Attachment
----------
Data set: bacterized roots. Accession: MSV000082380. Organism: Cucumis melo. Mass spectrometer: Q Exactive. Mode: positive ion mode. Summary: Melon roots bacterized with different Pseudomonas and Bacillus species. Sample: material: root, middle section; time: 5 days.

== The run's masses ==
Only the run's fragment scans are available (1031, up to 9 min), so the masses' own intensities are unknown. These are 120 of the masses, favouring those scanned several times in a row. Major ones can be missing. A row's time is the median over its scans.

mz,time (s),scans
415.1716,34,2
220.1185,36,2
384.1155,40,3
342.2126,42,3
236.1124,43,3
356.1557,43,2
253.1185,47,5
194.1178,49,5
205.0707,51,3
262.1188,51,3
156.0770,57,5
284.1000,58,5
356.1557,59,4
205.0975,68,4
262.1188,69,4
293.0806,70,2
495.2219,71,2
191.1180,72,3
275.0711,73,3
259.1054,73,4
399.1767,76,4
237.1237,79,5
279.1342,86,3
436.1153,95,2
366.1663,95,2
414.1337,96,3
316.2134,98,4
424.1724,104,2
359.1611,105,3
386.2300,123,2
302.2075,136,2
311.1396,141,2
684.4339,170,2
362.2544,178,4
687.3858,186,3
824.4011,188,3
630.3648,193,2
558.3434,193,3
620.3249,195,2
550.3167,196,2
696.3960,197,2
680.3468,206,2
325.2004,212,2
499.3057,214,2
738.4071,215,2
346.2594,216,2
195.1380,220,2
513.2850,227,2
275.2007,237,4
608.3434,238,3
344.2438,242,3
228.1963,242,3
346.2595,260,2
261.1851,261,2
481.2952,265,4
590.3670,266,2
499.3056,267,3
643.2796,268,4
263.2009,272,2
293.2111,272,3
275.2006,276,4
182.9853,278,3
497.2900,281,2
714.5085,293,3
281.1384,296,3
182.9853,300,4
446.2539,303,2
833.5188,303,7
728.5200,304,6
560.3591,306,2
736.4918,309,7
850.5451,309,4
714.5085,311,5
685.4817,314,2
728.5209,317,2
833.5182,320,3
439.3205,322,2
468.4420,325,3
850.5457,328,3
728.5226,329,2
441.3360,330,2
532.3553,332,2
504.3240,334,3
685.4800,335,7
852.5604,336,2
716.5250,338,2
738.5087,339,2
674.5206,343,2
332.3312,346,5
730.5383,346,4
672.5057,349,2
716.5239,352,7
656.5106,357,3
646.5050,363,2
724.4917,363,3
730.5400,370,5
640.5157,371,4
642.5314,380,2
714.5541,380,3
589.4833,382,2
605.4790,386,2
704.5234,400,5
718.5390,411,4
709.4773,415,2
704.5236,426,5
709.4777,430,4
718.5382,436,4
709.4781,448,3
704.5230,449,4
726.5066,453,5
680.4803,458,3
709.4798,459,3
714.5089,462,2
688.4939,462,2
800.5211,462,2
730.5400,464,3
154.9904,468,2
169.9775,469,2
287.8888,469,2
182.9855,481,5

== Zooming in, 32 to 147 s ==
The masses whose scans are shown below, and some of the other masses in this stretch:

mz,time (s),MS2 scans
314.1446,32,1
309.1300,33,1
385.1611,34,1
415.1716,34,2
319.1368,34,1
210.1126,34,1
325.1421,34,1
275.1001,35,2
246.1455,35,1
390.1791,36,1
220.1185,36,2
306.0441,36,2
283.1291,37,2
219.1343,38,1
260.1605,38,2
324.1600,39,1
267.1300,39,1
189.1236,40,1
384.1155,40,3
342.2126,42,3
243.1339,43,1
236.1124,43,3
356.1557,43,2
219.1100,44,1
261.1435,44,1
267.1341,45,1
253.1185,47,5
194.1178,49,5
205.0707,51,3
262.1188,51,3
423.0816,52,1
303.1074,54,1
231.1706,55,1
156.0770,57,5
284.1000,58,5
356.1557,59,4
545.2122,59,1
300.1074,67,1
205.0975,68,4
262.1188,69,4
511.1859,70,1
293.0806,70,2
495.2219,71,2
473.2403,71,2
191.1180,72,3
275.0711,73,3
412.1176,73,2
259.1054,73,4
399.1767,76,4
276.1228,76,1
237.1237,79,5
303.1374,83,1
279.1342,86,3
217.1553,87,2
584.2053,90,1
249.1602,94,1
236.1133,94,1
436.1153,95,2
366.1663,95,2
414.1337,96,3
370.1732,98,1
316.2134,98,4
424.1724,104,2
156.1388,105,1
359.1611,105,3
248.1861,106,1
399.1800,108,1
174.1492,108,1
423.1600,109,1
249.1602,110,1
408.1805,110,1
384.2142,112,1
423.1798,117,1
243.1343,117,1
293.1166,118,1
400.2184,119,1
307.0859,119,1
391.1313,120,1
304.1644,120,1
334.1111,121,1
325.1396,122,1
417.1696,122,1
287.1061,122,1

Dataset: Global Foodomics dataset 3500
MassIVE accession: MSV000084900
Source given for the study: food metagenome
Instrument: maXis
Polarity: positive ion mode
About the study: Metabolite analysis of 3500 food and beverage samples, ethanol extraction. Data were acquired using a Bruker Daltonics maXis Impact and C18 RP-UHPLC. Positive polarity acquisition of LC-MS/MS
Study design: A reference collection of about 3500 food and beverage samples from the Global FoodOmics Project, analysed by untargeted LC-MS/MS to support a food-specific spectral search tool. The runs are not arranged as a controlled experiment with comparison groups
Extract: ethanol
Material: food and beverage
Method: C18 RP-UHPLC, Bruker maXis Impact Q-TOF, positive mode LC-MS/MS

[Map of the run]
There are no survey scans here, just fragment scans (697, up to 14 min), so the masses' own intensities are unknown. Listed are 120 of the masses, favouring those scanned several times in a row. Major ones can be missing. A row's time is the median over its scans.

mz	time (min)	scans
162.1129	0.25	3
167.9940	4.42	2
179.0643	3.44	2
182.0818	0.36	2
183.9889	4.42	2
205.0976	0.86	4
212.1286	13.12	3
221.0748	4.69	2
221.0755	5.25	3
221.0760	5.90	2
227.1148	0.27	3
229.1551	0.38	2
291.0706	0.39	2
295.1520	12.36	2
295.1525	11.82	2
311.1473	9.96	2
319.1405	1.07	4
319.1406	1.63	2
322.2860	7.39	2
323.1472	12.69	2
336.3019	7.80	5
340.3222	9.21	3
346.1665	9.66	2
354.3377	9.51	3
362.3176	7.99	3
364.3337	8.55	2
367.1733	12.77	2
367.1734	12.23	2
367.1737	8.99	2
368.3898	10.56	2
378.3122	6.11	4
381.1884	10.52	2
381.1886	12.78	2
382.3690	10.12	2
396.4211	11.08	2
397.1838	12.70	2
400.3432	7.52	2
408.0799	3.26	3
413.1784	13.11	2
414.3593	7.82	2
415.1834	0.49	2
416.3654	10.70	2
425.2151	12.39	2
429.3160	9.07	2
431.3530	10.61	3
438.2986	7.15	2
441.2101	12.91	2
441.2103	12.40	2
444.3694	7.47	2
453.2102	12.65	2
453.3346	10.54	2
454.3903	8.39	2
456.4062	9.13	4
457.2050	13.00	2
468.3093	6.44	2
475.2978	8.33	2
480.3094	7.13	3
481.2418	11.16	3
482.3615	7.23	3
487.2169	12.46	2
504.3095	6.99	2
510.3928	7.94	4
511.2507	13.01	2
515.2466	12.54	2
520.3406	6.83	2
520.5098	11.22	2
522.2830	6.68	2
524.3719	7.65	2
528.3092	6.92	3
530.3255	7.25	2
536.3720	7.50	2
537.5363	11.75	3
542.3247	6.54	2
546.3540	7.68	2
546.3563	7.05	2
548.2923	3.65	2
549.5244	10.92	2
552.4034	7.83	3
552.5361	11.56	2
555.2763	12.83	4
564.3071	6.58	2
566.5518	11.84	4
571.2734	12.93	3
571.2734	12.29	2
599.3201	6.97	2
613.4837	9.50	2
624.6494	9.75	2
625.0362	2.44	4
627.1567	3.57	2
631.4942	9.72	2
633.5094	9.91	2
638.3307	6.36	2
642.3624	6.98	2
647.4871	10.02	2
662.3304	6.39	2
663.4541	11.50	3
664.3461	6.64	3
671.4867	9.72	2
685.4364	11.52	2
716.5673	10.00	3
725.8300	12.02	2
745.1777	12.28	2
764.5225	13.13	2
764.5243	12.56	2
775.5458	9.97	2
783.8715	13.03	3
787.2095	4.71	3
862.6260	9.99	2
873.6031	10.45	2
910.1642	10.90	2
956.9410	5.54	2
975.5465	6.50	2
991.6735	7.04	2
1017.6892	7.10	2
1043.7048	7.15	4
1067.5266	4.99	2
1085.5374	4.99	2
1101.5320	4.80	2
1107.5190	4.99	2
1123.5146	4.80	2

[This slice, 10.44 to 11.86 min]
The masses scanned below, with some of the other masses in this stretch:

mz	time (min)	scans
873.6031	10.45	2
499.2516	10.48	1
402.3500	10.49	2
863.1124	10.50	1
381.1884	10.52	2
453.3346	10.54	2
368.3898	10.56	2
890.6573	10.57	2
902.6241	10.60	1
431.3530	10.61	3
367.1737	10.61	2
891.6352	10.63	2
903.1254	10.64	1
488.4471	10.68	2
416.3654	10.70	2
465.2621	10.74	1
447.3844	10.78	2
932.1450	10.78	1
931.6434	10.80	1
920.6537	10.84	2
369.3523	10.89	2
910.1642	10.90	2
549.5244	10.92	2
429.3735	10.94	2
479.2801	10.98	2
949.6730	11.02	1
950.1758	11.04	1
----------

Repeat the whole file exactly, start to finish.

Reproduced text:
Data set: bacterized roots. Accession: MSV000082380. Organism: Cucumis melo. Mass spectrometer: Q Exactive. Mode: positive ion mode. Summary: Melon roots bacterized with different Pseudomonas and Bacillus species. Sample: material: root, middle section; time: 5 days.

== The run's masses ==
Only the run's fragment scans are available (1031, up to 9 min), so the masses' own intensities are unknown. These are 120 of the masses, favouring those scanned several times in a row. Major ones can be missing. A row's time is the median over its scans.

mz,time (s),scans
415.1716,34,2
220.1185,36,2
384.1155,40,3
342.2126,42,3
236.1124,43,3
356.1557,43,2
253.1185,47,5
194.1178,49,5
205.0707,51,3
262.1188,51,3
156.0770,57,5
284.1000,58,5
356.1557,59,4
205.0975,68,4
262.1188,69,4
293.0806,70,2
495.2219,71,2
191.1180,72,3
275.0711,73,3
259.1054,73,4
399.1767,76,4
237.1237,79,5
279.1342,86,3
436.1153,95,2
366.1663,95,2
414.1337,96,3
316.2134,98,4
424.1724,104,2
359.1611,105,3
386.2300,123,2
302.2075,136,2
311.1396,141,2
684.4339,170,2
362.2544,178,4
687.3858,186,3
824.4011,188,3
630.3648,193,2
558.3434,193,3
620.3249,195,2
550.3167,196,2
696.3960,197,2
680.3468,206,2
325.2004,212,2
499.3057,214,2
738.4071,215,2
346.2594,216,2
195.1380,220,2
513.2850,227,2
275.2007,237,4
608.3434,238,3
344.2438,242,3
228.1963,242,3
346.2595,260,2
261.1851,261,2
481.2952,265,4
590.3670,266,2
499.3056,267,3
643.2796,268,4
263.2009,272,2
293.2111,272,3
275.2006,276,4
182.9853,278,3
497.2900,281,2
714.5085,293,3
281.1384,296,3
182.9853,300,4
446.2539,303,2
833.5188,303,7
728.5200,304,6
560.3591,306,2
736.4918,309,7
850.5451,309,4
714.5085,311,5
685.4817,314,2
728.5209,317,2
833.5182,320,3
439.3205,322,2
468.4420,325,3
850.5457,328,3
728.5226,329,2
441.3360,330,2
532.3553,332,2
504.3240,334,3
685.4800,335,7
852.5604,336,2
716.5250,338,2
738.5087,339,2
674.5206,343,2
332.3312,346,5
730.5383,346,4
672.5057,349,2
716.5239,352,7
656.5106,357,3
646.5050,363,2
724.4917,363,3
730.5400,370,5
640.5157,371,4
642.5314,380,2
714.5541,380,3
589.4833,382,2
605.4790,386,2
704.5234,400,5
718.5390,411,4
709.4773,415,2
704.5236,426,5
709.4777,430,4
718.5382,436,4
709.4781,448,3
704.5230,449,4
726.5066,453,5
680.4803,458,3
709.4798,459,3
714.5089,462,2
688.4939,462,2
800.5211,462,2
730.5400,464,3
154.9904,468,2
169.9775,469,2
287.8888,469,2
182.9855,481,5

== Zooming in, 32 to 147 s ==
The masses whose scans are shown below, and some of the other masses in this stretch:

mz,time (s),MS2 scans
314.1446,32,1
309.1300,33,1
385.1611,34,1
415.1716,34,2
319.1368,34,1
210.1126,34,1
325.1421,34,1
275.1001,35,2
246.1455,35,1
390.1791,36,1
220.1185,36,2
306.0441,36,2
283.1291,37,2
219.1343,38,1
260.1605,38,2
324.1600,39,1
267.1300,39,1
189.1236,40,1
384.1155,40,3
342.2126,42,3
243.1339,43,1
236.1124,43,3
356.1557,43,2
219.1100,44,1
261.1435,44,1
267.1341,45,1
253.1185,47,5
194.1178,49,5
205.0707,51,3
262.1188,51,3
423.0816,52,1
303.1074,54,1
231.1706,55,1
156.0770,57,5
284.1000,58,5
356.1557,59,4
545.2122,59,1
300.1074,67,1
205.0975,68,4
262.1188,69,4
511.1859,70,1
293.0806,70,2
495.2219,71,2
473.2403,71,2
191.1180,72,3
275.0711,73,3
412.1176,73,2
259.1054,73,4
399.1767,76,4
276.1228,76,1
237.1237,79,5
303.1374,83,1
279.1342,86,3
217.1553,87,2
584.2053,90,1
249.1602,94,1
236.1133,94,1
436.1153,95,2
366.1663,95,2
414.1337,96,3
370.1732,98,1
316.2134,98,4
424.1724,104,2
156.1388,105,1
359.1611,105,3
248.1861,106,1
399.1800,108,1
174.1492,108,1
423.1600,109,1
249.1602,110,1
408.1805,110,1
384.2142,112,1
423.1798,117,1
243.1343,117,1
293.1166,118,1
400.2184,119,1
307.0859,119,1
391.1313,120,1
304.1644,120,1
334.1111,121,1
325.1396,122,1
417.1696,122,1
287.1061,122,1

Dataset: Global Foodomics dataset 3500
MassIVE accession: MSV000084900
Source given for the study: food metagenome
Instrument: maXis
Polarity: positive ion mode
About the study: Metabolite analysis of 3500 food and beverage samples, ethanol extraction. Data were acquired using a Bruker Daltonics maXis Impact and C18 RP-UHPLC. Positive polarity acquisition of LC-MS/MS
Study design: A reference collection of about 3500 food and beverage samples from the Global FoodOmics Project, analysed by untargeted LC-MS/MS to support a food-specific spectral search tool. The runs are not arranged as a controlled experiment with comparison groups
Extract: ethanol
Material: food and beverage
Method: C18 RP-UHPLC, Bruker maXis Impact Q-TOF, positive mode LC-MS/MS

[Map of the run]
There are no survey scans here, just fragment scans (697, up to 14 min), so the masses' own intensities are unknown. Listed are 120 of the masses, favouring those scanned several times in a row. Major ones can be missing. A row's time is the median over its scans.

mz	time (min)	scans
162.1129	0.25	3
167.9940	4.42	2
179.0643	3.44	2
182.0818	0.36	2
183.9889	4.42	2
205.0976	0.86	4
212.1286	13.12	3
221.0748	4.69	2
221.0755	5.25	3
221.0760	5.90	2
227.1148	0.27	3
229.1551	0.38	2
291.0706	0.39	2
295.1520	12.36	2
295.1525	11.82	2
311.1473	9.96	2
319.1405	1.07	4
319.1406	1.63	2
322.2860	7.39	2
323.1472	12.69	2
336.3019	7.80	5
340.3222	9.21	3
346.1665	9.66	2
354.3377	9.51	3
362.3176	7.99	3
364.3337	8.55	2
367.1733	12.77	2
367.1734	12.23	2
367.1737	8.99	2
368.3898	10.56	2
378.3122	6.11	4
381.1884	10.52	2
381.1886	12.78	2
382.3690	10.12	2
396.4211	11.08	2
397.1838	12.70	2
400.3432	7.52	2
408.0799	3.26	3
413.1784	13.11	2
414.3593	7.82	2
415.1834	0.49	2
416.3654	10.70	2
425.2151	12.39	2
429.3160	9.07	2
431.3530	10.61	3
438.2986	7.15	2
441.2101	12.91	2
441.2103	12.40	2
444.3694	7.47	2
453.2102	12.65	2
453.3346	10.54	2
454.3903	8.39	2
456.4062	9.13	4
457.2050	13.00	2
468.3093	6.44	2
475.2978	8.33	2
480.3094	7.13	3
481.2418	11.16	3
482.3615	7.23	3
487.2169	12.46	2
504.3095	6.99	2
510.3928	7.94	4
511.2507	13.01	2
515.2466	12.54	2
520.3406	6.83	2
520.5098	11.22	2
522.2830	6.68	2
524.3719	7.65	2
528.3092	6.92	3
530.3255	7.25	2
536.3720	7.50	2
537.5363	11.75	3
542.3247	6.54	2
546.3540	7.68	2
546.3563	7.05	2
548.2923	3.65	2
549.5244	10.92	2
552.4034	7.83	3
552.5361	11.56	2
555.2763	12.83	4
564.3071	6.58	2
566.5518	11.84	4
571.2734	12.93	3
571.2734	12.29	2
599.3201	6.97	2
613.4837	9.50	2
624.6494	9.75	2
625.0362	2.44	4
627.1567	3.57	2
631.4942	9.72	2
633.5094	9.91	2
638.3307	6.36	2
642.3624	6.98	2
647.4871	10.02	2
662.3304	6.39	2
663.4541	11.50	3
664.3461	6.64	3
671.4867	9.72	2
685.4364	11.52	2
716.5673	10.00	3
725.8300	12.02	2
745.1777	12.28	2
764.5225	13.13	2
764.5243	12.56	2
775.5458	9.97	2
783.8715	13.03	3
787.2095	4.71	3
862.6260	9.99	2
873.6031	10.45	2
910.1642	10.90	2
956.9410	5.54	2
975.5465	6.50	2
991.6735	7.04	2
1017.6892	7.10	2
1043.7048	7.15	4
1067.5266	4.99	2
1085.5374	4.99	2
1101.5320	4.80	2
1107.5190	4.99	2
1123.5146	4.80	2

[This slice, 10.44 to 11.86 min]
The masses scanned below, with some of the other masses in this stretch:

mz	time (min)	scans
873.6031	10.45	2
499.2516	10.48	1
402.3500	10.49	2
863.1124	10.50	1
381.1884	10.52	2
453.3346	10.54	2
368.3898	10.56	2
890.6573	10.57	2
902.6241	10.60	1
431.3530	10.61	3
367.1737	10.61	2
891.6352	10.63	2
903.1254	10.64	1
488.4471	10.68	2
416.3654	10.70	2
465.2621	10.74	1
447.3844	10.78	2
932.1450	10.78	1
931.6434	10.80	1
920.6537	10.84	2
369.3523	10.89	2
910.1642	10.90	2
549.5244	10.92	2
429.3735	10.94	2
479.2801	10.98	2
949.6730	11.02	1
950.1758	11.04	1